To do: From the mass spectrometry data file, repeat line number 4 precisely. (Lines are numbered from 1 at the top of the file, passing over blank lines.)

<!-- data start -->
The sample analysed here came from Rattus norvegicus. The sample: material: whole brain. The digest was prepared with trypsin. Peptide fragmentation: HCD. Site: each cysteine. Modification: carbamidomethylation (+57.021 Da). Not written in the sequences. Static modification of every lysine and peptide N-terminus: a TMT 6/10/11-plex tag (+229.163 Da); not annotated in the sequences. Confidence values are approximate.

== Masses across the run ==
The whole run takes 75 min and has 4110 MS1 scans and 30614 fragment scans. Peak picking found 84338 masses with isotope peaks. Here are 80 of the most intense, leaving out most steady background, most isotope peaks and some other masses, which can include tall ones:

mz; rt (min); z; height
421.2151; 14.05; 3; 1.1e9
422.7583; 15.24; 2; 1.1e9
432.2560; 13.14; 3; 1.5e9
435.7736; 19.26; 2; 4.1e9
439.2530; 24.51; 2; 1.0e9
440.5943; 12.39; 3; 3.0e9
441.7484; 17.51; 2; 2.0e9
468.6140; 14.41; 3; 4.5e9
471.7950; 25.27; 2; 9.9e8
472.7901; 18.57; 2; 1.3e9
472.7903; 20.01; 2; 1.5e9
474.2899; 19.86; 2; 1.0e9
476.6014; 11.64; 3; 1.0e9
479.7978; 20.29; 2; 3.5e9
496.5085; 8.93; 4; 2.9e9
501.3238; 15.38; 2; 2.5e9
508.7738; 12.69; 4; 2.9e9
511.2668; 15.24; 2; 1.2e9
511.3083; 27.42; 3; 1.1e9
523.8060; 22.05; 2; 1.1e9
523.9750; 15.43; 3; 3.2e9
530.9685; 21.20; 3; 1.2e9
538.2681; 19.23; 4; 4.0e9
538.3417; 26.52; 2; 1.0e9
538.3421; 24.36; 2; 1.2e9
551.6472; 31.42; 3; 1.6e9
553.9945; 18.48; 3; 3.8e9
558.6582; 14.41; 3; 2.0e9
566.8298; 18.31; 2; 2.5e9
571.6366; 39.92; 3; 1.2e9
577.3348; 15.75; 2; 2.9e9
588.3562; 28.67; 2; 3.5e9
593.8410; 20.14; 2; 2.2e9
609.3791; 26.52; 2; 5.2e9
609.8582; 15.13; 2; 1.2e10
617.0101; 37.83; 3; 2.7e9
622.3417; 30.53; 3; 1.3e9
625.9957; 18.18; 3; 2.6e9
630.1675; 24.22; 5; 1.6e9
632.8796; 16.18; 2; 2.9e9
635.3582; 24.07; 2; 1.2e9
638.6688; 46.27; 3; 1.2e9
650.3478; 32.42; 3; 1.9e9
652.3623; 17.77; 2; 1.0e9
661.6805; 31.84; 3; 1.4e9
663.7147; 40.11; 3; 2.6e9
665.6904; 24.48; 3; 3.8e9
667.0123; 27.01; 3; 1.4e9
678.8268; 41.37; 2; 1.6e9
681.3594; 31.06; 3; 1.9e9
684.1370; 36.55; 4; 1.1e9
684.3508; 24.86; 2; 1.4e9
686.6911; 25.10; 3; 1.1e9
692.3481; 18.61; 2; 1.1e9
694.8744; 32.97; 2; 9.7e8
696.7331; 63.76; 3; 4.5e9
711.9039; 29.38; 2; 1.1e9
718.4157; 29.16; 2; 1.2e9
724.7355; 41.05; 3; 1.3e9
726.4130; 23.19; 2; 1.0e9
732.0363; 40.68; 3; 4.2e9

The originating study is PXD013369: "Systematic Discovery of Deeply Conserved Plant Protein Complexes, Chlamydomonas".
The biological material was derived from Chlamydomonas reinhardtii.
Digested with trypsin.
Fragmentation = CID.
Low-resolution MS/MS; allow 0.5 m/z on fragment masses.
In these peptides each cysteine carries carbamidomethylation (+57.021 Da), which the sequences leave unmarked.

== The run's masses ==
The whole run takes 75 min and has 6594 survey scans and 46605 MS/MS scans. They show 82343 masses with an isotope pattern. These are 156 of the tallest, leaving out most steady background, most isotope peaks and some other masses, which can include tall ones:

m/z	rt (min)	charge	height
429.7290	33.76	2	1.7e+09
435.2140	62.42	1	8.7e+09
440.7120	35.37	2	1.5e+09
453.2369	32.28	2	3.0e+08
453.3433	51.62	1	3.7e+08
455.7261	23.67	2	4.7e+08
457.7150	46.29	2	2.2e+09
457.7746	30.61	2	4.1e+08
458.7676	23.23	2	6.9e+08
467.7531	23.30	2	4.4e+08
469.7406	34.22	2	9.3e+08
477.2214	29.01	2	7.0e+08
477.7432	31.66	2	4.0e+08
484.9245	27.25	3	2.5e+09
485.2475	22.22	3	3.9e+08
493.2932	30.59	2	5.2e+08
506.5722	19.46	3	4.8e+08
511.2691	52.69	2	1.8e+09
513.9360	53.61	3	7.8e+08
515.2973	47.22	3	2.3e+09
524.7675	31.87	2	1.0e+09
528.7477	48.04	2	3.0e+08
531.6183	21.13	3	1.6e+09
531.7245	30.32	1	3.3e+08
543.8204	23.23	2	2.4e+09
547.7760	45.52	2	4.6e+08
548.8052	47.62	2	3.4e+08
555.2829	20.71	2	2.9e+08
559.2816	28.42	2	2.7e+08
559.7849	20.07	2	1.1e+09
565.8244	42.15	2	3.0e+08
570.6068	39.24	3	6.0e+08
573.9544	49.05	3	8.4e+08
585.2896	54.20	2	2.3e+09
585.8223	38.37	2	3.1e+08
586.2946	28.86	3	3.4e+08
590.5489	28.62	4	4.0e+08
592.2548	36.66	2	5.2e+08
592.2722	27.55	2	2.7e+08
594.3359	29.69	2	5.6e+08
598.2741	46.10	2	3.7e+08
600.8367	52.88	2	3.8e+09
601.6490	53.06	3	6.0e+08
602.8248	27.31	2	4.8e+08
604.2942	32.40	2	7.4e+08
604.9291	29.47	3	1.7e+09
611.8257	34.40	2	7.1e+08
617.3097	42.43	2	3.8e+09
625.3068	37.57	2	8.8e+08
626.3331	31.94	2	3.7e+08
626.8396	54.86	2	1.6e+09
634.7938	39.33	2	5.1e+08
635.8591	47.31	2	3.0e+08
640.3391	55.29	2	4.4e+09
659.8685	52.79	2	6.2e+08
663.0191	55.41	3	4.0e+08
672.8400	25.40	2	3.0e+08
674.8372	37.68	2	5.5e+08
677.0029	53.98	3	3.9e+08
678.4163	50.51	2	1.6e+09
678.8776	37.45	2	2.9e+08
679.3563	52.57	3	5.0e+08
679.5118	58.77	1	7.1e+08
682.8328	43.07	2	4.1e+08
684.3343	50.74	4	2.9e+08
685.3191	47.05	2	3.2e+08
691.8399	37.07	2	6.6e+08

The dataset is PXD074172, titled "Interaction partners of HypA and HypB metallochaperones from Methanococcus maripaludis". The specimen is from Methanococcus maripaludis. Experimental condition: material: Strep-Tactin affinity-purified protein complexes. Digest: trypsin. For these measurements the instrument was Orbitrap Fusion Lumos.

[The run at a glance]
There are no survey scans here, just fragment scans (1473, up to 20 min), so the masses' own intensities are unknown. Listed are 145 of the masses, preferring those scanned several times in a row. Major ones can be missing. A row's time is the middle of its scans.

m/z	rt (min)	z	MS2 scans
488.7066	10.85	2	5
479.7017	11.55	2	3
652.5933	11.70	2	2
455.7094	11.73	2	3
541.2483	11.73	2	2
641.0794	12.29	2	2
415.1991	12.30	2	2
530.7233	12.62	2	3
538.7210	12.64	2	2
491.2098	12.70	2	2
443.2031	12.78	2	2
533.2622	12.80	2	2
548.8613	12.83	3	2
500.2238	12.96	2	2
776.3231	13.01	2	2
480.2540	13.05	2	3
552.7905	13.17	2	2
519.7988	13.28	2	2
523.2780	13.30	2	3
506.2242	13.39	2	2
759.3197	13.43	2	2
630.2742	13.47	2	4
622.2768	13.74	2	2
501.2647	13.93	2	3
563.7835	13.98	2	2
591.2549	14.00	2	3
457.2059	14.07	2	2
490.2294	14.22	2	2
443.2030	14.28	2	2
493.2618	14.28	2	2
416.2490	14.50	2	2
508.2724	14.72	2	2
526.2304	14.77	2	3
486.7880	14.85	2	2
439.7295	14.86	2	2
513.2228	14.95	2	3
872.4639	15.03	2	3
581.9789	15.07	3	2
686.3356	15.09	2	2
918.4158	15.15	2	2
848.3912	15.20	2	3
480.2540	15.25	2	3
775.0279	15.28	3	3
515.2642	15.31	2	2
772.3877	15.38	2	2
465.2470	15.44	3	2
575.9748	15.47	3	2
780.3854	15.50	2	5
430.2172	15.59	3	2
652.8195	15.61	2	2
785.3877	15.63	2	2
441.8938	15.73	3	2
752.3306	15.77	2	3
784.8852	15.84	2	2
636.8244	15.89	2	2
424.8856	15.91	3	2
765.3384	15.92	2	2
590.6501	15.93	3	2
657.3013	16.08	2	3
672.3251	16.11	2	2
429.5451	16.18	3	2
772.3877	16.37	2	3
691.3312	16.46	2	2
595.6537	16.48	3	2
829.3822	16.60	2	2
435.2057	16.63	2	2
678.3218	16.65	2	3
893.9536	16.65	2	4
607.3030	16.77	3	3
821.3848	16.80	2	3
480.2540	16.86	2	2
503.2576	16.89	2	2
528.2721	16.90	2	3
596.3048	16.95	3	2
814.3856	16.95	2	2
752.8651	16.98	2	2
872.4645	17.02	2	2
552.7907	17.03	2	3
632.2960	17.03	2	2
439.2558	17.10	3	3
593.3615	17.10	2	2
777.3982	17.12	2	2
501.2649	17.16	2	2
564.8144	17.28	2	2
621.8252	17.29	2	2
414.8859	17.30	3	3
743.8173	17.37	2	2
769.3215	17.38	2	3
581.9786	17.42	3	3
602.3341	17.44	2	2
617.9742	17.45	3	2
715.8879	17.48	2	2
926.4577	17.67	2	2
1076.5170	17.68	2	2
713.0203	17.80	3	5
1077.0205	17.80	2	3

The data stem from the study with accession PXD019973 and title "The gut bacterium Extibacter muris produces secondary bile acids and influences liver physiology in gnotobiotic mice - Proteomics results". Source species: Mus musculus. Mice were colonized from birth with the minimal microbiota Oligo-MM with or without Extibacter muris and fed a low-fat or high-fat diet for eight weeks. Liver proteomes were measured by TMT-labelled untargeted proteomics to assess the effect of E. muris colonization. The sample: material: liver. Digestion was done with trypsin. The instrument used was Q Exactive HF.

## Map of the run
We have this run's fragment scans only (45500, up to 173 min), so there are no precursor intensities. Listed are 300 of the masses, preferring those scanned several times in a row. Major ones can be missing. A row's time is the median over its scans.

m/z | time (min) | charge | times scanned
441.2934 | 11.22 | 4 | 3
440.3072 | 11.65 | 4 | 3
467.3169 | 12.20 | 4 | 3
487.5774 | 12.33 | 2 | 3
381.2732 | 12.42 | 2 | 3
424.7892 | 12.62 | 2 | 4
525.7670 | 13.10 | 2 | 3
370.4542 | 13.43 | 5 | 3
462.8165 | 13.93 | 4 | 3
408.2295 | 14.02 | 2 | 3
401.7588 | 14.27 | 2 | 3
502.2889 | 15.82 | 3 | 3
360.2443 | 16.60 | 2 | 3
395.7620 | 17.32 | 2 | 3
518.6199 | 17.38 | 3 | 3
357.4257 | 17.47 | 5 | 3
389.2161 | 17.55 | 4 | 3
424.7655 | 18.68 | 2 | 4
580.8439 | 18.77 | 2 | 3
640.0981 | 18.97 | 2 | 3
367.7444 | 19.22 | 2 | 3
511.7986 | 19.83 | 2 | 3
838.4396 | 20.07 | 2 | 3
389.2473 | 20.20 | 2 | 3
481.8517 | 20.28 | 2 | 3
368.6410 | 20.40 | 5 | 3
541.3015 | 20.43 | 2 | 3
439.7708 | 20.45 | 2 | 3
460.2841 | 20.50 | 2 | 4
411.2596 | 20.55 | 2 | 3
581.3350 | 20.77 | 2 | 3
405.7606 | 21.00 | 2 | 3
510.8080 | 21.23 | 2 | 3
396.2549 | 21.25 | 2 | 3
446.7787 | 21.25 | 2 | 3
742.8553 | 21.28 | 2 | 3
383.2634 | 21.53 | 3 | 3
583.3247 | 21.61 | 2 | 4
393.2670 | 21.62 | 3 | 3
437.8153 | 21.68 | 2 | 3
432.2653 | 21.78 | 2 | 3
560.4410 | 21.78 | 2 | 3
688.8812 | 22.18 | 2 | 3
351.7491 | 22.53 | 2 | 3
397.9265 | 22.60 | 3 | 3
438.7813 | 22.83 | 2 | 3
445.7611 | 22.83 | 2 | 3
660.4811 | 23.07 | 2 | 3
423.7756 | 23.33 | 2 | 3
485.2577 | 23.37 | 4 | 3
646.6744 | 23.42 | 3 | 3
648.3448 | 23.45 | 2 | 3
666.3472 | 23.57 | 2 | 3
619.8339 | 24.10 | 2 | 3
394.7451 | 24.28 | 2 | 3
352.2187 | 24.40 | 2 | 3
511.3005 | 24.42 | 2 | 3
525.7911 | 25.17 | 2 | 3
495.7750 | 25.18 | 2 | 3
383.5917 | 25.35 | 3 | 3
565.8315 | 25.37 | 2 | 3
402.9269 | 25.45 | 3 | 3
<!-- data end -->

mz; rt (min); z; height